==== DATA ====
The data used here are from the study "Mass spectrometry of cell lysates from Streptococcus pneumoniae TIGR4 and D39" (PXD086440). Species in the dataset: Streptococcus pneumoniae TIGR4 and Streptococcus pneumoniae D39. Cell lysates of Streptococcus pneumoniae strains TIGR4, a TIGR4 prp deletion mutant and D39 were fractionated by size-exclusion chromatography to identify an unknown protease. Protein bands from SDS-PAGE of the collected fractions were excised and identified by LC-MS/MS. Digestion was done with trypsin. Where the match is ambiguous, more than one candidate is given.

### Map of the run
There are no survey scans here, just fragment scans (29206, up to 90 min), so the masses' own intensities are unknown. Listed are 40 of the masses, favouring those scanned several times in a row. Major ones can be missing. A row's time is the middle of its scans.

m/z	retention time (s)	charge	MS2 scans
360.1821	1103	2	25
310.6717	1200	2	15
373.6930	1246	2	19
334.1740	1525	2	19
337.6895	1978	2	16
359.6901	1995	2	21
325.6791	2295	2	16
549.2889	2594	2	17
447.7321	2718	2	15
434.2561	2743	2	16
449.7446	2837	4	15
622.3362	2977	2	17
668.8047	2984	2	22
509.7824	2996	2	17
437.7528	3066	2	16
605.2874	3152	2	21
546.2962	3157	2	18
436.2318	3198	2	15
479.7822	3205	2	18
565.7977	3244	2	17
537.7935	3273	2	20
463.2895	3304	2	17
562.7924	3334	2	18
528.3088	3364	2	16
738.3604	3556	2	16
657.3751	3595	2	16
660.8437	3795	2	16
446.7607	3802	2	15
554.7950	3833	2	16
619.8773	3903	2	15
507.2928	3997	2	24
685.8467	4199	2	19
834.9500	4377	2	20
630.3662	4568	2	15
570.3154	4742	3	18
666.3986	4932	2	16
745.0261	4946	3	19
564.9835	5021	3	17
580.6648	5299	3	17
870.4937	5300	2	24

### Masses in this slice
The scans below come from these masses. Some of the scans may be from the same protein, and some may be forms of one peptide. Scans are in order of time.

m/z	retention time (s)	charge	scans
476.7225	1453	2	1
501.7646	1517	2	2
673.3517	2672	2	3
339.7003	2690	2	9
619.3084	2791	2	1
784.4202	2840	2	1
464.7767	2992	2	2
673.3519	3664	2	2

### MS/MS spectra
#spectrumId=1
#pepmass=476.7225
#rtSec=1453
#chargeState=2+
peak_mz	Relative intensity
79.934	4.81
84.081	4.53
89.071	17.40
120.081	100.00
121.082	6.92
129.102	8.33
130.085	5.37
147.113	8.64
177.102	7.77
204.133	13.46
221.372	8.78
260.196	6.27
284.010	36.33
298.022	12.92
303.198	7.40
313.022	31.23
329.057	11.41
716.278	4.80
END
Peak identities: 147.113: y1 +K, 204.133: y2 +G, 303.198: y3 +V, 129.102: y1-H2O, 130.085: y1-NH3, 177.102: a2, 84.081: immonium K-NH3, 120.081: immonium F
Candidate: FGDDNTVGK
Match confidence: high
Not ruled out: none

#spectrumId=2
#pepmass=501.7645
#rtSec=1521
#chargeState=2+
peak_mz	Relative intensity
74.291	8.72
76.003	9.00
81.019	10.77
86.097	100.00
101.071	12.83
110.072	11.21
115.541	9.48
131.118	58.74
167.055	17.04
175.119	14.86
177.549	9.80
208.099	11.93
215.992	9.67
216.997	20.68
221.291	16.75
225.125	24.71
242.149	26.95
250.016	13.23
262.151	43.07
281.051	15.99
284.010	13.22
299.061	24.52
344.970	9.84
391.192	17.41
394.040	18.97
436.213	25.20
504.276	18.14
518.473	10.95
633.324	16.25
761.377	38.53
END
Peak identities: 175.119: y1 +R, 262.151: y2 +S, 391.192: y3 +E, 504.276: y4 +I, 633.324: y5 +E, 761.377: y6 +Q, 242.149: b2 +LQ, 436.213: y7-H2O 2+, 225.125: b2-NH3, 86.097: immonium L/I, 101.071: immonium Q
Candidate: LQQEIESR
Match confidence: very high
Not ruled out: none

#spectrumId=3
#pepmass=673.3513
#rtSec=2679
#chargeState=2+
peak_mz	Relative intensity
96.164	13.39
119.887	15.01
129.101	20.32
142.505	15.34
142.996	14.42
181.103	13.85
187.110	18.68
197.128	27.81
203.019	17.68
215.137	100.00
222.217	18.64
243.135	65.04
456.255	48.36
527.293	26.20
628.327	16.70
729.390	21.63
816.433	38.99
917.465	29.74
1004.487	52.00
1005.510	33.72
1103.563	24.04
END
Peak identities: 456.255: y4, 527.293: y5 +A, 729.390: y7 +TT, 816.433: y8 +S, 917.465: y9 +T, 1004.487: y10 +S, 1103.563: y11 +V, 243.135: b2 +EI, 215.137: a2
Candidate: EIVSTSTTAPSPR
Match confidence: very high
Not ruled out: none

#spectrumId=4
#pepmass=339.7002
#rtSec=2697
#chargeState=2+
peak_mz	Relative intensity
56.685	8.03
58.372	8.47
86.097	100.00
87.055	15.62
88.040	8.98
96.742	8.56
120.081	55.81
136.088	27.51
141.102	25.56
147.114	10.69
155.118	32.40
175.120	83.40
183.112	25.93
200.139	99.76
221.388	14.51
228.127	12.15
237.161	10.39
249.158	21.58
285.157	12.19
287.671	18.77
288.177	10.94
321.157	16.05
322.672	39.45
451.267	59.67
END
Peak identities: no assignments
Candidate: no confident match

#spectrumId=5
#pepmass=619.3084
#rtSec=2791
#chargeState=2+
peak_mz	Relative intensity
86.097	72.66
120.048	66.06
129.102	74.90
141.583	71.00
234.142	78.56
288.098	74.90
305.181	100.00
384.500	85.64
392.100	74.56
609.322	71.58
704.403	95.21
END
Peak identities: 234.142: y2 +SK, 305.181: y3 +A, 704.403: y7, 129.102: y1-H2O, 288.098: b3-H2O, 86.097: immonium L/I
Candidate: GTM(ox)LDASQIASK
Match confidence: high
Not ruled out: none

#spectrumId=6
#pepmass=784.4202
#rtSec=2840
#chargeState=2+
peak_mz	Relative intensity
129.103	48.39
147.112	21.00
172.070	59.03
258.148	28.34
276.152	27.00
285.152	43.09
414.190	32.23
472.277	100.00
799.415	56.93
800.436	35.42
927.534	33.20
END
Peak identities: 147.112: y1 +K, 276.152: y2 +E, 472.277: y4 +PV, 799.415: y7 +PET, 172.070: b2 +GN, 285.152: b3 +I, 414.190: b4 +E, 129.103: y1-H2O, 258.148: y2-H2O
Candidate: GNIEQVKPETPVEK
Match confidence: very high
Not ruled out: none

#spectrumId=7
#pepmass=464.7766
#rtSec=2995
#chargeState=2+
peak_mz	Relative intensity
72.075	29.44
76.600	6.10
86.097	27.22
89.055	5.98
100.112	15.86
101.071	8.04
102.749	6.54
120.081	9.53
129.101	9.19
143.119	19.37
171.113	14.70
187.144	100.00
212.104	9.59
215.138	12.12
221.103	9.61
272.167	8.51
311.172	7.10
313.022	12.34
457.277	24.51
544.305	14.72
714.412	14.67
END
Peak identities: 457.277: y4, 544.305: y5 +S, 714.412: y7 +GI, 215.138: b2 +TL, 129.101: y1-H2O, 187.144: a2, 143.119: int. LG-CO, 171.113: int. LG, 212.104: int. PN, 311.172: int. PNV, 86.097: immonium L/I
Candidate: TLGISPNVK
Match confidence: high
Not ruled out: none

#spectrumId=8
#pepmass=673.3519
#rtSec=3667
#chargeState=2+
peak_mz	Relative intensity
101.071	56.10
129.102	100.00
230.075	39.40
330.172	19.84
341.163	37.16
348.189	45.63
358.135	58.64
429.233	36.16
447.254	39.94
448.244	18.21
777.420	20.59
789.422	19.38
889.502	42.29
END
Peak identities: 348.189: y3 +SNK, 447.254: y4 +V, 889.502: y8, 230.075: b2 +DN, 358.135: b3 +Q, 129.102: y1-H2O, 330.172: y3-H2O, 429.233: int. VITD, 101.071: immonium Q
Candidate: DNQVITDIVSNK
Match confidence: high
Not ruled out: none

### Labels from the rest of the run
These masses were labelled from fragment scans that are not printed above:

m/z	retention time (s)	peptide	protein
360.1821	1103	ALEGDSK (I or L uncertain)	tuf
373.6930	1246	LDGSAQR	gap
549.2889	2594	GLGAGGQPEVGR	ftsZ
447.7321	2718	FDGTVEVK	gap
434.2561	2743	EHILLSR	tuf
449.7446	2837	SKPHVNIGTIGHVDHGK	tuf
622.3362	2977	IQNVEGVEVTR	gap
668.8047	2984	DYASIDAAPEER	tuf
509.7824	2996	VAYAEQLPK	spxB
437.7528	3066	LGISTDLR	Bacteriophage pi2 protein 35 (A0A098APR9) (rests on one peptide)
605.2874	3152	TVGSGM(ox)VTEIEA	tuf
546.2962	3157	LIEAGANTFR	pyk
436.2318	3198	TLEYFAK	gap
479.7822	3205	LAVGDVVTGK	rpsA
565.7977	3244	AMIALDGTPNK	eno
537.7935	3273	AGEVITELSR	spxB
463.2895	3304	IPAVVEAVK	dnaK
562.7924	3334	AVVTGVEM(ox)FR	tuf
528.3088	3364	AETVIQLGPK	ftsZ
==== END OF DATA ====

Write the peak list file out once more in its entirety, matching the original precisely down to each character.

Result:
The data used here are from the study "Mass spectrometry of cell lysates from Streptococcus pneumoniae TIGR4 and D39" (PXD086440). Species in the dataset: Streptococcus pneumoniae TIGR4 and Streptococcus pneumoniae D39. Cell lysates of Streptococcus pneumoniae strains TIGR4, a TIGR4 prp deletion mutant and D39 were fractionated by size-exclusion chromatography to identify an unknown protease. Protein bands from SDS-PAGE of the collected fractions were excised and identified by LC-MS/MS. Digestion was done with trypsin. Where the match is ambiguous, more than one candidate is given.

### Map of the run
There are no survey scans here, just fragment scans (29206, up to 90 min), so the masses' own intensities are unknown. Listed are 40 of the masses, favouring those scanned several times in a row. Major ones can be missing. A row's time is the middle of its scans.

m/z	retention time (s)	charge	MS2 scans
360.1821	1103	2	25
310.6717	1200	2	15
373.6930	1246	2	19
334.1740	1525	2	19
337.6895	1978	2	16
359.6901	1995	2	21
325.6791	2295	2	16
549.2889	2594	2	17
447.7321	2718	2	15
434.2561	2743	2	16
449.7446	2837	4	15
622.3362	2977	2	17
668.8047	2984	2	22
509.7824	2996	2	17
437.7528	3066	2	16
605.2874	3152	2	21
546.2962	3157	2	18
436.2318	3198	2	15
479.7822	3205	2	18
565.7977	3244	2	17
537.7935	3273	2	20
463.2895	3304	2	17
562.7924	3334	2	18
528.3088	3364	2	16
738.3604	3556	2	16
657.3751	3595	2	16
660.8437	3795	2	16
446.7607	3802	2	15
554.7950	3833	2	16
619.8773	3903	2	15
507.2928	3997	2	24
685.8467	4199	2	19
834.9500	4377	2	20
630.3662	4568	2	15
570.3154	4742	3	18
666.3986	4932	2	16
745.0261	4946	3	19
564.9835	5021	3	17
580.6648	5299	3	17
870.4937	5300	2	24

### Masses in this slice
The scans below come from these masses. Some of the scans may be from the same protein, and some may be forms of one peptide. Scans are in order of time.

m/z	retention time (s)	charge	scans
476.7225	1453	2	1
501.7646	1517	2	2
673.3517	2672	2	3
339.7003	2690	2	9
619.3084	2791	2	1
784.4202	2840	2	1
464.7767	2992	2	2
673.3519	3664	2	2

### MS/MS spectra
#spectrumId=1
#pepmass=476.7225
#rtSec=1453
#chargeState=2+
peak_mz	Relative intensity
79.934	4.81
84.081	4.53
89.071	17.40
120.081	100.00
121.082	6.92
129.102	8.33
130.085	5.37
147.113	8.64
177.102	7.77
204.133	13.46
221.372	8.78
260.196	6.27
284.010	36.33
298.022	12.92
303.198	7.40
313.022	31.23
329.057	11.41
716.278	4.80
END
Peak identities: 147.113: y1 +K, 204.133: y2 +G, 303.198: y3 +V, 129.102: y1-H2O, 130.085: y1-NH3, 177.102: a2, 84.081: immonium K-NH3, 120.081: immonium F
Candidate: FGDDNTVGK
Match confidence: high
Not ruled out: none

#spectrumId=2
#pepmass=501.7645
#rtSec=1521
#chargeState=2+
peak_mz	Relative intensity
74.291	8.72
76.003	9.00
81.019	10.77
86.097	100.00
101.071	12.83
110.072	11.21
115.541	9.48
131.118	58.74
167.055	17.04
175.119	14.86
177.549	9.80
208.099	11.93
215.992	9.67
216.997	20.68
221.291	16.75
225.125	24.71
242.149	26.95
250.016	13.23
262.151	43.07
281.051	15.99
284.010	13.22
299.061	24.52
344.970	9.84
391.192	17.41
394.040	18.97
436.213	25.20
504.276	18.14
518.473	10.95
633.324	16.25
761.377	38.53
END
Peak identities: 175.119: y1 +R, 262.151: y2 +S, 391.192: y3 +E, 504.276: y4 +I, 633.324: y5 +E, 761.377: y6 +Q, 242.149: b2 +LQ, 436.213: y7-H2O 2+, 225.125: b2-NH3, 86.097: immonium L/I, 101.071: immonium Q
Candidate: LQQEIESR
Match confidence: very high
Not ruled out: none

#spectrumId=3
#pepmass=673.3513
#rtSec=2679
#chargeState=2+
peak_mz	Relative intensity
96.164	13.39
119.887	15.01
129.101	20.32
142.505	15.34
142.996	14.42
181.103	13.85
187.110	18.68
197.128	27.81
203.019	17.68
215.137	100.00
222.217	18.64
243.135	65.04
456.255	48.36
527.293	26.20
628.327	16.70
729.390	21.63
816.433	38.99
917.465	29.74
1004.487	52.00
1005.510	33.72
1103.563	24.04
END
Peak identities: 456.255: y4, 527.293: y5 +A, 729.390: y7 +TT, 816.433: y8 +S, 917.465: y9 +T, 1004.487: y10 +S, 1103.563: y11 +V, 243.135: b2 +EI, 215.137: a2
Candidate: EIVSTSTTAPSPR
Match confidence: very high
Not ruled out: none

#spectrumId=4
#pepmass=339.7002
#rtSec=2697
#chargeState=2+
peak_mz	Relative intensity
56.685	8.03
58.372	8.47
86.097	100.00
87.055	15.62
88.040	8.98
96.742	8.56
120.081	55.81
136.088	27.51
141.102	25.56
147.114	10.69
155.118	32.40
175.120	83.40
183.112	25.93
200.139	99.76
221.388	14.51
228.127	12.15
237.161	10.39
249.158	21.58
285.157	12.19
287.671	18.77
288.177	10.94
321.157	16.05
322.672	39.45
451.267	59.67
END
Peak identities: no assignments
Candidate: no confident match

#spectrumId=5
#pepmass=619.3084
#rtSec=2791
#chargeState=2+
peak_mz	Relative intensity
86.097	72.66
120.048	66.06
129.102	74.90
141.583	71.00
234.142	78.56
288.098	74.90
305.181	100.00
384.500	85.64
392.100	74.56
609.322	71.58
704.403	95.21
END
Peak identities: 234.142: y2 +SK, 305.181: y3 +A, 704.403: y7, 129.102: y1-H2O, 288.098: b3-H2O, 86.097: immonium L/I
Candidate: GTM(ox)LDASQIASK
Match confidence: high
Not ruled out: none

#spectrumId=6
#pepmass=784.4202
#rtSec=2840
#chargeState=2+
peak_mz	Relative intensity
129.103	48.39
147.112	21.00
172.070	59.03
258.148	28.34
276.152	27.00
285.152	43.09
414.190	32.23
472.277	100.00
799.415	56.93
800.436	35.42
927.534	33.20
END
Peak identities: 147.112: y1 +K, 276.152: y2 +E, 472.277: y4 +PV, 799.415: y7 +PET, 172.070: b2 +GN, 285.152: b3 +I, 414.190: b4 +E, 129.103: y1-H2O, 258.148: y2-H2O
Candidate: GNIEQVKPETPVEK
Match confidence: very high
Not ruled out: none

#spectrumId=7
#pepmass=464.7766
#rtSec=2995
#chargeState=2+
peak_mz	Relative intensity
72.075	29.44
76.600	6.10
86.097	27.22
89.055	5.98
100.112	15.86
101.071	8.04
102.749	6.54
120.081	9.53
129.101	9.19
143.119	19.37
171.113	14.70
187.144	100.00
212.104	9.59
215.138	12.12
221.103	9.61
272.167	8.51
311.172	7.10
313.022	12.34
457.277	24.51
544.305	14.72
714.412	14.67
END
Peak identities: 457.277: y4, 544.305: y5 +S, 714.412: y7 +GI, 215.138: b2 +TL, 129.101: y1-H2O, 187.144: a2, 143.119: int. LG-CO, 171.113: int. LG, 212.104: int. PN, 311.172: int. PNV, 86.097: immonium L/I
Candidate: TLGISPNVK
Match confidence: high
Not ruled out: none

#spectrumId=8
#pepmass=673.3519
#rtSec=3667
#chargeState=2+
peak_mz	Relative intensity
101.071	56.10
129.102	100.00
230.075	39.40
330.172	19.84
341.163	37.16
348.189	45.63
358.135	58.64
429.233	36.16
447.254	39.94
448.244	18.21
777.420	20.59
789.422	19.38
889.502	42.29
END
Peak identities: 348.189: y3 +SNK, 447.254: y4 +V, 889.502: y8, 230.075: b2 +DN, 358.135: b3 +Q, 129.102: y1-H2O, 330.172: y3-H2O, 429.233: int. VITD, 101.071: immonium Q
Candidate: DNQVITDIVSNK
Match confidence: high
Not ruled out: none

### Labels from the rest of the run
These masses were labelled from fragment scans that are not printed above:

m/z	retention time (s)	peptide	protein
360.1821	1103	ALEGDSK (I or L uncertain)	tuf
373.6930	1246	LDGSAQR	gap
549.2889	2594	GLGAGGQPEVGR	ftsZ
447.7321	2718	FDGTVEVK	gap
434.2561	2743	EHILLSR	tuf
449.7446	2837	SKPHVNIGTIGHVDHGK	tuf
622.3362	2977	IQNVEGVEVTR	gap
668.8047	2984	DYASIDAAPEER	tuf
509.7824	2996	VAYAEQLPK	spxB
437.7528	3066	LGISTDLR	Bacteriophage pi2 protein 35 (A0A098APR9) (rests on one peptide)
605.2874	3152	TVGSGM(ox)VTEIEA	tuf
546.2962	3157	LIEAGANTFR	pyk
436.2318	3198	TLEYFAK	gap
479.7822	3205	LAVGDVVTGK	rpsA
565.7977	3244	AMIALDGTPNK	eno
537.7935	3273	AGEVITELSR	spxB
463.2895	3304	IPAVVEAVK	dnaK
562.7924	3334	AVVTGVEM(ox)FR	tuf
528.3088	3364	AETVIQLGPK	ftsZ